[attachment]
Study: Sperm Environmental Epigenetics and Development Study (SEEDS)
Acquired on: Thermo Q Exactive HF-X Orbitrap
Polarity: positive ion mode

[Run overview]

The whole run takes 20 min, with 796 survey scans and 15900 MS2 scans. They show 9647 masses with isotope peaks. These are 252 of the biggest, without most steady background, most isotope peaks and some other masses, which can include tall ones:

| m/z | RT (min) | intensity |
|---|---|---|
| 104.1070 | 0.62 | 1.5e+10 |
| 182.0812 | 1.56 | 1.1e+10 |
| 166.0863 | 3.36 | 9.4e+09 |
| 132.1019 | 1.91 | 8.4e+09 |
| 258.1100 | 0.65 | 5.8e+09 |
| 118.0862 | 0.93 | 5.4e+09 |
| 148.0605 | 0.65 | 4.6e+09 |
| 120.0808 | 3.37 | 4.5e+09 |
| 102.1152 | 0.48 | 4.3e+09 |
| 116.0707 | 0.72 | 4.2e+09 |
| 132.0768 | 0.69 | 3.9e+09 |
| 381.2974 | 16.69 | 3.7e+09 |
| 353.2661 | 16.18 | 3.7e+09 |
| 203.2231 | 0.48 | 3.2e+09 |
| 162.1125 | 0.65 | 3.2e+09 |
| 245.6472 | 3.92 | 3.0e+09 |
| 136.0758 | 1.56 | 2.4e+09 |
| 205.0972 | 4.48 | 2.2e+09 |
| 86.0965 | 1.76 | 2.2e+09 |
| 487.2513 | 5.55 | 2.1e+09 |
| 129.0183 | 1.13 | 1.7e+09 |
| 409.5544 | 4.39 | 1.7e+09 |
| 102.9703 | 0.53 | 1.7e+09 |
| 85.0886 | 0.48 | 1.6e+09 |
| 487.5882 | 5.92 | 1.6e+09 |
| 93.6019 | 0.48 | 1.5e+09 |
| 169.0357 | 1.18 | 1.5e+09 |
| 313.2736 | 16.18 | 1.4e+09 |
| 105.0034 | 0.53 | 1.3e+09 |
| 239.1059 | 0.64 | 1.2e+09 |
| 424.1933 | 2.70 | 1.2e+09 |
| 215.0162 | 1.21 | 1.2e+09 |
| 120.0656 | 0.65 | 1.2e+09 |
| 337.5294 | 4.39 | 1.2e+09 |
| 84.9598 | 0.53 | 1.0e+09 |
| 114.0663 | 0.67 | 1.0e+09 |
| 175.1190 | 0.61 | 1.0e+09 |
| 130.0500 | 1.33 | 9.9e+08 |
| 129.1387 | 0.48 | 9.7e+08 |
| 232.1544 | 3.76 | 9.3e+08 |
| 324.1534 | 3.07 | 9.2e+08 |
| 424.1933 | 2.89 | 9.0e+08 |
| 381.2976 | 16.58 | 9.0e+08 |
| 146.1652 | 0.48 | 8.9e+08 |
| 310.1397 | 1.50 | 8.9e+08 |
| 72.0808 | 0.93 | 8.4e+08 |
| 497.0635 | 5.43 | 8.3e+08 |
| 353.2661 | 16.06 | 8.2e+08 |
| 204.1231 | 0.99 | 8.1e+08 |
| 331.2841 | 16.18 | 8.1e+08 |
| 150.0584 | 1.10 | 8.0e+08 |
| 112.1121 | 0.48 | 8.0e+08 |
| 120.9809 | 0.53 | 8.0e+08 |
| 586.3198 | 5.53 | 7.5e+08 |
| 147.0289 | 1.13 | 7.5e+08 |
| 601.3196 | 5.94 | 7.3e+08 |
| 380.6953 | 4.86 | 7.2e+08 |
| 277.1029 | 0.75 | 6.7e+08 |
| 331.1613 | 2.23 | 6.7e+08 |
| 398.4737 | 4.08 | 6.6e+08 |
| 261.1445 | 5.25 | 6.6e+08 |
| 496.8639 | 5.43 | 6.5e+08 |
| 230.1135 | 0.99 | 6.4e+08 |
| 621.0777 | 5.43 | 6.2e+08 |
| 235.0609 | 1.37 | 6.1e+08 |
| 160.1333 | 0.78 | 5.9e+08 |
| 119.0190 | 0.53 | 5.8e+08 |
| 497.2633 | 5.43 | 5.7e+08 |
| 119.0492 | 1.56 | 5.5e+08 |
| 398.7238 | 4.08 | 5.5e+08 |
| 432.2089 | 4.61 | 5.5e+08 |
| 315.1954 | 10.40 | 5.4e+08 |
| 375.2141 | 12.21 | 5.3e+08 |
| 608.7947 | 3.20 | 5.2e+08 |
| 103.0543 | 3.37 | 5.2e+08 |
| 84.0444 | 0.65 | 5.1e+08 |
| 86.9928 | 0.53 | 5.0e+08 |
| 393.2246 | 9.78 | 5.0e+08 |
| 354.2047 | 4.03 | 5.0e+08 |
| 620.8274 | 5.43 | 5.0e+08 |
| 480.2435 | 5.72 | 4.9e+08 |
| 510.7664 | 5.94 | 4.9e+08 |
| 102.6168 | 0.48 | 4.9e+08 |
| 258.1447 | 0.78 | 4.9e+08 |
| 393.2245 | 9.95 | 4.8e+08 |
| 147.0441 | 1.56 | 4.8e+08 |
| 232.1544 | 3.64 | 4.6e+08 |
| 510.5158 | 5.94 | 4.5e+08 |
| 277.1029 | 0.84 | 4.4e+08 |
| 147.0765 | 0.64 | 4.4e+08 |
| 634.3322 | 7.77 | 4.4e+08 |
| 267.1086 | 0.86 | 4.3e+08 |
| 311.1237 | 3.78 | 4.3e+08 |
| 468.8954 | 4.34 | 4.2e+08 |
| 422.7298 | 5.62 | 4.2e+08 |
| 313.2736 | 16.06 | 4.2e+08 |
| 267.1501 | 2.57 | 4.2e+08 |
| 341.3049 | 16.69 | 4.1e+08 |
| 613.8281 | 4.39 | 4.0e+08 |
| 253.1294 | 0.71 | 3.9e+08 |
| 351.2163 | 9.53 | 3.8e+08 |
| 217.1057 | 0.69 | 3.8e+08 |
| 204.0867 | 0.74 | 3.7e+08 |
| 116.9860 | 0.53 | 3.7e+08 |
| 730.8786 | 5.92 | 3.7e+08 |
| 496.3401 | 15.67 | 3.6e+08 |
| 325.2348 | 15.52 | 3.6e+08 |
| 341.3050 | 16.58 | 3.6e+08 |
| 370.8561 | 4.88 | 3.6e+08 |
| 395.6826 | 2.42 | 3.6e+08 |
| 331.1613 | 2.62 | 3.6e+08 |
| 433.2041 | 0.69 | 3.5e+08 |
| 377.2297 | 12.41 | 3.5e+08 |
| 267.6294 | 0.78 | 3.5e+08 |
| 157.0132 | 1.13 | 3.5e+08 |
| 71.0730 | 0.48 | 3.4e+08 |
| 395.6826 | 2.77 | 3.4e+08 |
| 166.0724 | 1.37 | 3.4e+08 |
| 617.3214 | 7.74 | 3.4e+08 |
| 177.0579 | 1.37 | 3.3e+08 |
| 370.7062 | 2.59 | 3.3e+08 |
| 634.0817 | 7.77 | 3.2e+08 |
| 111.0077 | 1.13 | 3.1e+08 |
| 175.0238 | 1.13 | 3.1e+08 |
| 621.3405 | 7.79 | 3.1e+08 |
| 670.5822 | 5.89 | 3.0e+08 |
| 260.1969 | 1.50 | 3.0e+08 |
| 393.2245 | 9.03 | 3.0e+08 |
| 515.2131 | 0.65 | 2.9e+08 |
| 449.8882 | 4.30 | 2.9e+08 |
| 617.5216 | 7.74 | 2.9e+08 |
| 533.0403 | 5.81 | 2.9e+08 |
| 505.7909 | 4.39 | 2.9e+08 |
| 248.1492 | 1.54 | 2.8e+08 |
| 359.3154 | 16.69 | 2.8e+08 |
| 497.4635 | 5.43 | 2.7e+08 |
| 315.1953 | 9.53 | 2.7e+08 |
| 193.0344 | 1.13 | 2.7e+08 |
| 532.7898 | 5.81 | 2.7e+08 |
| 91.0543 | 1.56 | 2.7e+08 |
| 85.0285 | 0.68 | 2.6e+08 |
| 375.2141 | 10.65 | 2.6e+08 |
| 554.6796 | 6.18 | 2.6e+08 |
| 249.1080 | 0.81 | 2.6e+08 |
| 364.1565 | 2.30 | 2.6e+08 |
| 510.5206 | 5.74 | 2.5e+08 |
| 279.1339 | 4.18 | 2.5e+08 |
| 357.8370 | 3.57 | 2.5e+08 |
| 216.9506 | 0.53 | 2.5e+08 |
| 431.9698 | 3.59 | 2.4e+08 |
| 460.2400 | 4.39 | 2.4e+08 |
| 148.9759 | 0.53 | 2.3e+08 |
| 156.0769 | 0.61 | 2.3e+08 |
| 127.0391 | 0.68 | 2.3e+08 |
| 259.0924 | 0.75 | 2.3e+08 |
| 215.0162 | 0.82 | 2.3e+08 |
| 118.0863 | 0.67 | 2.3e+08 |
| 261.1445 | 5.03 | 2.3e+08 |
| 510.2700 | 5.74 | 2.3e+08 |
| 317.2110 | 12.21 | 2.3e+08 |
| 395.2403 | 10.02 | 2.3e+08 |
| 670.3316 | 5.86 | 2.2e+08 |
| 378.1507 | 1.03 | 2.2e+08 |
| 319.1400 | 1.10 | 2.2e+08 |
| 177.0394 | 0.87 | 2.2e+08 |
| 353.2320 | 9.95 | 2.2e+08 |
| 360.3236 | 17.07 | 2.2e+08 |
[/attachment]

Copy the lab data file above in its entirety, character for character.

Study: Sperm Environmental Epigenetics and Development Study (SEEDS)
Acquired on: Thermo Q Exactive HF-X Orbitrap
Polarity: positive ion mode

[Run overview]

The whole run takes 20 min, with 796 survey scans and 15900 MS2 scans. They show 9647 masses with isotope peaks. These are 252 of the biggest, without most steady background, most isotope peaks and some other masses, which can include tall ones:

| m/z | RT (min) | intensity |
|---|---|---|
| 104.1070 | 0.62 | 1.5e+10 |
| 182.0812 | 1.56 | 1.1e+10 |
| 166.0863 | 3.36 | 9.4e+09 |
| 132.1019 | 1.91 | 8.4e+09 |
| 258.1100 | 0.65 | 5.8e+09 |
| 118.0862 | 0.93 | 5.4e+09 |
| 148.0605 | 0.65 | 4.6e+09 |
| 120.0808 | 3.37 | 4.5e+09 |
| 102.1152 | 0.48 | 4.3e+09 |
| 116.0707 | 0.72 | 4.2e+09 |
| 132.0768 | 0.69 | 3.9e+09 |
| 381.2974 | 16.69 | 3.7e+09 |
| 353.2661 | 16.18 | 3.7e+09 |
| 203.2231 | 0.48 | 3.2e+09 |
| 162.1125 | 0.65 | 3.2e+09 |
| 245.6472 | 3.92 | 3.0e+09 |
| 136.0758 | 1.56 | 2.4e+09 |
| 205.0972 | 4.48 | 2.2e+09 |
| 86.0965 | 1.76 | 2.2e+09 |
| 487.2513 | 5.55 | 2.1e+09 |
| 129.0183 | 1.13 | 1.7e+09 |
| 409.5544 | 4.39 | 1.7e+09 |
| 102.9703 | 0.53 | 1.7e+09 |
| 85.0886 | 0.48 | 1.6e+09 |
| 487.5882 | 5.92 | 1.6e+09 |
| 93.6019 | 0.48 | 1.5e+09 |
| 169.0357 | 1.18 | 1.5e+09 |
| 313.2736 | 16.18 | 1.4e+09 |
| 105.0034 | 0.53 | 1.3e+09 |
| 239.1059 | 0.64 | 1.2e+09 |
| 424.1933 | 2.70 | 1.2e+09 |
| 215.0162 | 1.21 | 1.2e+09 |
| 120.0656 | 0.65 | 1.2e+09 |
| 337.5294 | 4.39 | 1.2e+09 |
| 84.9598 | 0.53 | 1.0e+09 |
| 114.0663 | 0.67 | 1.0e+09 |
| 175.1190 | 0.61 | 1.0e+09 |
| 130.0500 | 1.33 | 9.9e+08 |
| 129.1387 | 0.48 | 9.7e+08 |
| 232.1544 | 3.76 | 9.3e+08 |
| 324.1534 | 3.07 | 9.2e+08 |
| 424.1933 | 2.89 | 9.0e+08 |
| 381.2976 | 16.58 | 9.0e+08 |
| 146.1652 | 0.48 | 8.9e+08 |
| 310.1397 | 1.50 | 8.9e+08 |
| 72.0808 | 0.93 | 8.4e+08 |
| 497.0635 | 5.43 | 8.3e+08 |
| 353.2661 | 16.06 | 8.2e+08 |
| 204.1231 | 0.99 | 8.1e+08 |
| 331.2841 | 16.18 | 8.1e+08 |
| 150.0584 | 1.10 | 8.0e+08 |
| 112.1121 | 0.48 | 8.0e+08 |
| 120.9809 | 0.53 | 8.0e+08 |
| 586.3198 | 5.53 | 7.5e+08 |
| 147.0289 | 1.13 | 7.5e+08 |
| 601.3196 | 5.94 | 7.3e+08 |
| 380.6953 | 4.86 | 7.2e+08 |
| 277.1029 | 0.75 | 6.7e+08 |
| 331.1613 | 2.23 | 6.7e+08 |
| 398.4737 | 4.08 | 6.6e+08 |
| 261.1445 | 5.25 | 6.6e+08 |
| 496.8639 | 5.43 | 6.5e+08 |
| 230.1135 | 0.99 | 6.4e+08 |
| 621.0777 | 5.43 | 6.2e+08 |
| 235.0609 | 1.37 | 6.1e+08 |
| 160.1333 | 0.78 | 5.9e+08 |
| 119.0190 | 0.53 | 5.8e+08 |
| 497.2633 | 5.43 | 5.7e+08 |
| 119.0492 | 1.56 | 5.5e+08 |
| 398.7238 | 4.08 | 5.5e+08 |
| 432.2089 | 4.61 | 5.5e+08 |
| 315.1954 | 10.40 | 5.4e+08 |
| 375.2141 | 12.21 | 5.3e+08 |
| 608.7947 | 3.20 | 5.2e+08 |
| 103.0543 | 3.37 | 5.2e+08 |
| 84.0444 | 0.65 | 5.1e+08 |
| 86.9928 | 0.53 | 5.0e+08 |
| 393.2246 | 9.78 | 5.0e+08 |
| 354.2047 | 4.03 | 5.0e+08 |
| 620.8274 | 5.43 | 5.0e+08 |
| 480.2435 | 5.72 | 4.9e+08 |
| 510.7664 | 5.94 | 4.9e+08 |
| 102.6168 | 0.48 | 4.9e+08 |
| 258.1447 | 0.78 | 4.9e+08 |
| 393.2245 | 9.95 | 4.8e+08 |
| 147.0441 | 1.56 | 4.8e+08 |
| 232.1544 | 3.64 | 4.6e+08 |
| 510.5158 | 5.94 | 4.5e+08 |
| 277.1029 | 0.84 | 4.4e+08 |
| 147.0765 | 0.64 | 4.4e+08 |
| 634.3322 | 7.77 | 4.4e+08 |
| 267.1086 | 0.86 | 4.3e+08 |
| 311.1237 | 3.78 | 4.3e+08 |
| 468.8954 | 4.34 | 4.2e+08 |
| 422.7298 | 5.62 | 4.2e+08 |
| 313.2736 | 16.06 | 4.2e+08 |
| 267.1501 | 2.57 | 4.2e+08 |
| 341.3049 | 16.69 | 4.1e+08 |
| 613.8281 | 4.39 | 4.0e+08 |
| 253.1294 | 0.71 | 3.9e+08 |
| 351.2163 | 9.53 | 3.8e+08 |
| 217.1057 | 0.69 | 3.8e+08 |
| 204.0867 | 0.74 | 3.7e+08 |
| 116.9860 | 0.53 | 3.7e+08 |
| 730.8786 | 5.92 | 3.7e+08 |
| 496.3401 | 15.67 | 3.6e+08 |
| 325.2348 | 15.52 | 3.6e+08 |
| 341.3050 | 16.58 | 3.6e+08 |
| 370.8561 | 4.88 | 3.6e+08 |
| 395.6826 | 2.42 | 3.6e+08 |
| 331.1613 | 2.62 | 3.6e+08 |
| 433.2041 | 0.69 | 3.5e+08 |
| 377.2297 | 12.41 | 3.5e+08 |
| 267.6294 | 0.78 | 3.5e+08 |
| 157.0132 | 1.13 | 3.5e+08 |
| 71.0730 | 0.48 | 3.4e+08 |
| 395.6826 | 2.77 | 3.4e+08 |
| 166.0724 | 1.37 | 3.4e+08 |
| 617.3214 | 7.74 | 3.4e+08 |
| 177.0579 | 1.37 | 3.3e+08 |
| 370.7062 | 2.59 | 3.3e+08 |
| 634.0817 | 7.77 | 3.2e+08 |
| 111.0077 | 1.13 | 3.1e+08 |
| 175.0238 | 1.13 | 3.1e+08 |
| 621.3405 | 7.79 | 3.1e+08 |
| 670.5822 | 5.89 | 3.0e+08 |
| 260.1969 | 1.50 | 3.0e+08 |
| 393.2245 | 9.03 | 3.0e+08 |
| 515.2131 | 0.65 | 2.9e+08 |
| 449.8882 | 4.30 | 2.9e+08 |
| 617.5216 | 7.74 | 2.9e+08 |
| 533.0403 | 5.81 | 2.9e+08 |
| 505.7909 | 4.39 | 2.9e+08 |
| 248.1492 | 1.54 | 2.8e+08 |
| 359.3154 | 16.69 | 2.8e+08 |
| 497.4635 | 5.43 | 2.7e+08 |
| 315.1953 | 9.53 | 2.7e+08 |
| 193.0344 | 1.13 | 2.7e+08 |
| 532.7898 | 5.81 | 2.7e+08 |
| 91.0543 | 1.56 | 2.7e+08 |
| 85.0285 | 0.68 | 2.6e+08 |
| 375.2141 | 10.65 | 2.6e+08 |
| 554.6796 | 6.18 | 2.6e+08 |
| 249.1080 | 0.81 | 2.6e+08 |
| 364.1565 | 2.30 | 2.6e+08 |
| 510.5206 | 5.74 | 2.5e+08 |
| 279.1339 | 4.18 | 2.5e+08 |
| 357.8370 | 3.57 | 2.5e+08 |
| 216.9506 | 0.53 | 2.5e+08 |
| 431.9698 | 3.59 | 2.4e+08 |
| 460.2400 | 4.39 | 2.4e+08 |
| 148.9759 | 0.53 | 2.3e+08 |
| 156.0769 | 0.61 | 2.3e+08 |
| 127.0391 | 0.68 | 2.3e+08 |
| 259.0924 | 0.75 | 2.3e+08 |
| 215.0162 | 0.82 | 2.3e+08 |
| 118.0863 | 0.67 | 2.3e+08 |
| 261.1445 | 5.03 | 2.3e+08 |
| 510.2700 | 5.74 | 2.3e+08 |
| 317.2110 | 12.21 | 2.3e+08 |
| 395.2403 | 10.02 | 2.3e+08 |
| 670.3316 | 5.86 | 2.2e+08 |
| 378.1507 | 1.03 | 2.2e+08 |
| 319.1400 | 1.10 | 2.2e+08 |
| 177.0394 | 0.87 | 2.2e+08 |
| 353.2320 | 9.95 | 2.2e+08 |
| 360.3236 | 17.07 | 2.2e+08 |